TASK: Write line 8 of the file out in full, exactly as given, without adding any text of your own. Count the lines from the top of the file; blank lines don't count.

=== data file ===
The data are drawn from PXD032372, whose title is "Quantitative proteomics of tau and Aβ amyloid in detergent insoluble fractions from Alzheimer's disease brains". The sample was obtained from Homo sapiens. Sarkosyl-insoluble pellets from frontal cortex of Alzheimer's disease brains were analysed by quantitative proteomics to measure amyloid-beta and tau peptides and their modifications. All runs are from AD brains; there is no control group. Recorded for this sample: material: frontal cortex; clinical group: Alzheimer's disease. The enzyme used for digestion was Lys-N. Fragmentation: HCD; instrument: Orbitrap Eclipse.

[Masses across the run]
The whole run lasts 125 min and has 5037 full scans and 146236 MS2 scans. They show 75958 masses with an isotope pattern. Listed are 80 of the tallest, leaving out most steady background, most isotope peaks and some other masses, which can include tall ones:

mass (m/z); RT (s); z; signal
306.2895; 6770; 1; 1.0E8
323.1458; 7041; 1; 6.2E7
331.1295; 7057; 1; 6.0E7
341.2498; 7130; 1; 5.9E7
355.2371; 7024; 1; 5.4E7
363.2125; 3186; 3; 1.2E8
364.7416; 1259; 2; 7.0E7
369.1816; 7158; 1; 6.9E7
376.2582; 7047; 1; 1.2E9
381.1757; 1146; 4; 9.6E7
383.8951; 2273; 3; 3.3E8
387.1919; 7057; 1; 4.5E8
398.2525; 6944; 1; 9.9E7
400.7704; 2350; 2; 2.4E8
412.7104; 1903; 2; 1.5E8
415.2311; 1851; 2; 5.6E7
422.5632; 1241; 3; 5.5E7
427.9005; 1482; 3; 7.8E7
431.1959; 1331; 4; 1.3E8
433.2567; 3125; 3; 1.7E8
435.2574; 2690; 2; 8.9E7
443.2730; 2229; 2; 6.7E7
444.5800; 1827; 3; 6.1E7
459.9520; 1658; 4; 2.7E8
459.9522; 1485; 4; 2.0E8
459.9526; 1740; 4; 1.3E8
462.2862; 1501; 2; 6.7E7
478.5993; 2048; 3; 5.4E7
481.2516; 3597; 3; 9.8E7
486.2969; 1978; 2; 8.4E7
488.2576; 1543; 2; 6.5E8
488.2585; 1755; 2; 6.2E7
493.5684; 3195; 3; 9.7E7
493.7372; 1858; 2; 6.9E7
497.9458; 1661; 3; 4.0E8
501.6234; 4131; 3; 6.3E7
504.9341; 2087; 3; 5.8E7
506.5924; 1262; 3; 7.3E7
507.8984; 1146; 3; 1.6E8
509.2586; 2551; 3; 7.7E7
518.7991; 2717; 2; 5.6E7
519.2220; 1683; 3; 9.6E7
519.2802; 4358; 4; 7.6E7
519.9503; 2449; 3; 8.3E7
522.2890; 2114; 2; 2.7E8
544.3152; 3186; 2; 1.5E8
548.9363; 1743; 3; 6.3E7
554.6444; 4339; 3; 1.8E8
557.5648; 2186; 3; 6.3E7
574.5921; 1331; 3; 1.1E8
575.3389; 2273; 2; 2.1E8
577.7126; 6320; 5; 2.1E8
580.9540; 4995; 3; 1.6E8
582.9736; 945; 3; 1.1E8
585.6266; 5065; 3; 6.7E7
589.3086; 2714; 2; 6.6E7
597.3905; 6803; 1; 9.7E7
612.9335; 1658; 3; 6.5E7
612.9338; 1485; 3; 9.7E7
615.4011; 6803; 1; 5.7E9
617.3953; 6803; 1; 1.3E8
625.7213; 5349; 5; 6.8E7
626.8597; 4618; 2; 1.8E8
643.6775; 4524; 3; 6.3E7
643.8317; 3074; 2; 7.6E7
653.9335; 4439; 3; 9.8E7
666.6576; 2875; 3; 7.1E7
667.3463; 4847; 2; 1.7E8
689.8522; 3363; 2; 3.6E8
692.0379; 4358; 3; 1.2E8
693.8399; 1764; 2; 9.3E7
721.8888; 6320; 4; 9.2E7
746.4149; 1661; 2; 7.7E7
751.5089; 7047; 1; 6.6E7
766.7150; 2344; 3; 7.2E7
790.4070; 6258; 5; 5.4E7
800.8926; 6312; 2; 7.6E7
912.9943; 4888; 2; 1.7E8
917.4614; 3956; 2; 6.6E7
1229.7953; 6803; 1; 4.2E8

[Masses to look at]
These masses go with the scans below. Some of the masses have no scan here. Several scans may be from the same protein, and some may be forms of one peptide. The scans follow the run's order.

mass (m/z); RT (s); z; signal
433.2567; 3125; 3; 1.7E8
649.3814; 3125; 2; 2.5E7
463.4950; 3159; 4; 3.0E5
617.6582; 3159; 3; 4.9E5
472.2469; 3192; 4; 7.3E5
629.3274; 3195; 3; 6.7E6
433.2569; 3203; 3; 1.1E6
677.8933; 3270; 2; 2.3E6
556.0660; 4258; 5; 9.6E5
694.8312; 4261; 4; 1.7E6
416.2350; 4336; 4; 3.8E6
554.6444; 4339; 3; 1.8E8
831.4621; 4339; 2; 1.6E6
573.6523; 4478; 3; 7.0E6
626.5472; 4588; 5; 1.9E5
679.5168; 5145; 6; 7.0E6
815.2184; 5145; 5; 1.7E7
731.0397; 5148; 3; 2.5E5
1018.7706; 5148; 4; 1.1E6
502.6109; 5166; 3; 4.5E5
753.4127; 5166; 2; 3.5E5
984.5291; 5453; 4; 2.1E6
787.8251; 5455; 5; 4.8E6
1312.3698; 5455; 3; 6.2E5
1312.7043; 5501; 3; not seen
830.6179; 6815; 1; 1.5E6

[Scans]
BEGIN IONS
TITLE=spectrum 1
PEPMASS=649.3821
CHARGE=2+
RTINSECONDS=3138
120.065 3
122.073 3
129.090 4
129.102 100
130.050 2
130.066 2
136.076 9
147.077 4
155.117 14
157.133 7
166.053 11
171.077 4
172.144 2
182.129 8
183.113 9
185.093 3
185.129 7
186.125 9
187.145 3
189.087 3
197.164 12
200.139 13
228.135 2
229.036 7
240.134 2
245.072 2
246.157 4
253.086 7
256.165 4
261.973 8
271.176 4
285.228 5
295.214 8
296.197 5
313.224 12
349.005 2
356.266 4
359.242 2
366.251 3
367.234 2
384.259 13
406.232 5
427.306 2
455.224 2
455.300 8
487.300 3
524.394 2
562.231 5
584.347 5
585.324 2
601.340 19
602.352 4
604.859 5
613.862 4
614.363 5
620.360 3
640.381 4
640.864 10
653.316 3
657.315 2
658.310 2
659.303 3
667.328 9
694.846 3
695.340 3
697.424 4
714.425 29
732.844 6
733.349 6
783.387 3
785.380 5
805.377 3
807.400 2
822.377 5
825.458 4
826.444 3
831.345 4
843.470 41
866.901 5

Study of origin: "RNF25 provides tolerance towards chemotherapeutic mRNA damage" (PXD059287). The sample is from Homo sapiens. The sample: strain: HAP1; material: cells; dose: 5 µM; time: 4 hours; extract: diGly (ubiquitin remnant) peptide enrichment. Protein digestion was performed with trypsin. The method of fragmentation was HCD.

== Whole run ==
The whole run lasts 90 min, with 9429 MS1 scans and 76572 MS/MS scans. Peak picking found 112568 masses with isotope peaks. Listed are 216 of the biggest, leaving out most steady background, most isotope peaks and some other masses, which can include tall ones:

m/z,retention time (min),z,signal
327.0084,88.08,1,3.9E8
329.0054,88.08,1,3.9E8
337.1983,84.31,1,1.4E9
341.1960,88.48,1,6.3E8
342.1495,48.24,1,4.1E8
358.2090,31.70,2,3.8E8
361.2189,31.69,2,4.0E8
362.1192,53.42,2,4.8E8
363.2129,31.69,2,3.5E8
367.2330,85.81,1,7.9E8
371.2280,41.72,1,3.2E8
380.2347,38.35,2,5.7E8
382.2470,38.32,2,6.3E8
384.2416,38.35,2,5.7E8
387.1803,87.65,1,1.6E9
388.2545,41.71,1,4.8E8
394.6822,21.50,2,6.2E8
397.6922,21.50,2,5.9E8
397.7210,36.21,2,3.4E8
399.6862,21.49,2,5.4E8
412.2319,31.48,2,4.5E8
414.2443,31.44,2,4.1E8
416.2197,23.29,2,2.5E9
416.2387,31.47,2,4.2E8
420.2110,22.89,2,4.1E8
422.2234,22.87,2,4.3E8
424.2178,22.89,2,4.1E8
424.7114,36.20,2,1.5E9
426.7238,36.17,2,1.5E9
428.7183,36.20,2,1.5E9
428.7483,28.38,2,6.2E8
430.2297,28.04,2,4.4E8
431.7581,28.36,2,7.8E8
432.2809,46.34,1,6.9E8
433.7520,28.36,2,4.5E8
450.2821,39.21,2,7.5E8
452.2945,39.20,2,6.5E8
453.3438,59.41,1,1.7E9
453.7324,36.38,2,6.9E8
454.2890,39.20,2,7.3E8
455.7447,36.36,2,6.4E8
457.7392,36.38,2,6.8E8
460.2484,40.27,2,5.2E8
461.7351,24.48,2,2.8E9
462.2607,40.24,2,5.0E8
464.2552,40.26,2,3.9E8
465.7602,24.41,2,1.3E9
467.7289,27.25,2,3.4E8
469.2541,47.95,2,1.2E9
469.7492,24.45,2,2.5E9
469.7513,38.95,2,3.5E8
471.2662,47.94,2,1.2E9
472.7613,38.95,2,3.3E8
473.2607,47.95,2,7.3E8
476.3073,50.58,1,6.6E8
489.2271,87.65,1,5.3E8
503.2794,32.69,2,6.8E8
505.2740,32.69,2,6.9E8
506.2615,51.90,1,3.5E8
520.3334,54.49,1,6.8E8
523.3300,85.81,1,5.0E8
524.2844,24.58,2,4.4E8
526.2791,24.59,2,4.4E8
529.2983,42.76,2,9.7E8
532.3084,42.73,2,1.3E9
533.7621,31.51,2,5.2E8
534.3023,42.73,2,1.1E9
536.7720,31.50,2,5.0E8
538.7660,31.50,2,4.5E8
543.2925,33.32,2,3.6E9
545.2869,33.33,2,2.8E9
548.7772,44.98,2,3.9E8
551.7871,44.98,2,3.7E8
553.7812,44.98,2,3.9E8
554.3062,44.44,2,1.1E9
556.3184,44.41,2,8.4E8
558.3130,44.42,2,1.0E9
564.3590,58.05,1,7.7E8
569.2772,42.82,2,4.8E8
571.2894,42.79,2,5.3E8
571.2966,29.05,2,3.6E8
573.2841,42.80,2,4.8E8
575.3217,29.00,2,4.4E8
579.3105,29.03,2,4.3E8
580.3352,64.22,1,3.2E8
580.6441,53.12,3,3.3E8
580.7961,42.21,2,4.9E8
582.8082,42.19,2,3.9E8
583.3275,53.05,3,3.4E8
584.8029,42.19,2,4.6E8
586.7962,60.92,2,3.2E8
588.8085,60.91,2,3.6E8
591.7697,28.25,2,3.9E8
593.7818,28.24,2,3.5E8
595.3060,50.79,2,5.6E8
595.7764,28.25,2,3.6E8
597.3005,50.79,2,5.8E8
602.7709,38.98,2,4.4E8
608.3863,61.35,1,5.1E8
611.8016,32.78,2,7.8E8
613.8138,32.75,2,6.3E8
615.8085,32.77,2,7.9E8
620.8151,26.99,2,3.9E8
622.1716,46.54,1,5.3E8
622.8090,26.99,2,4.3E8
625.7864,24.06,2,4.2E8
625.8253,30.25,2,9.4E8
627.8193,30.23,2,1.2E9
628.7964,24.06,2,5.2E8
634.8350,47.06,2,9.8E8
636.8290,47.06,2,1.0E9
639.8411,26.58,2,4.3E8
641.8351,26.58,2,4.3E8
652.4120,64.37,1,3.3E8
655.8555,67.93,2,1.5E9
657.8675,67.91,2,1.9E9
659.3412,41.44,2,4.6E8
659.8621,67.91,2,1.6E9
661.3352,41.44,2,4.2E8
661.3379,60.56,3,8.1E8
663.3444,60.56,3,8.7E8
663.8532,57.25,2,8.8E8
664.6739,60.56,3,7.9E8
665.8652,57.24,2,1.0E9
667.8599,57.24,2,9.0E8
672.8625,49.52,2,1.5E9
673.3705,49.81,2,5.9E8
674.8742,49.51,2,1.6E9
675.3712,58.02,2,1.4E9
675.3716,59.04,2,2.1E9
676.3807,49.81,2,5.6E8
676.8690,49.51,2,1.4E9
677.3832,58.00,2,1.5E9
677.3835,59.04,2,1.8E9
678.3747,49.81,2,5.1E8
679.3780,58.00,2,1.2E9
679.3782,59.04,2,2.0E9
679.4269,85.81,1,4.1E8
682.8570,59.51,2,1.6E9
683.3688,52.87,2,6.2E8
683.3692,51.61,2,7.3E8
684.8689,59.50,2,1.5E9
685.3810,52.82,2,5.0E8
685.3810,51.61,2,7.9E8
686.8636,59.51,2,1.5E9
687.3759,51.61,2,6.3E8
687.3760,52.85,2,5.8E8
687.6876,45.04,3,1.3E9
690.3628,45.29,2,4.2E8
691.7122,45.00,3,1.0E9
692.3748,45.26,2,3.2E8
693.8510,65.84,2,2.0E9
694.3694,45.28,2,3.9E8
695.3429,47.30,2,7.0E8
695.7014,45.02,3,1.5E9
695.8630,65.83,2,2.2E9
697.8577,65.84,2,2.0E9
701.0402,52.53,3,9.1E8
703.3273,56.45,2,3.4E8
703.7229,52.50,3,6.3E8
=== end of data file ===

341.2498; 7130; 1; 5.9E7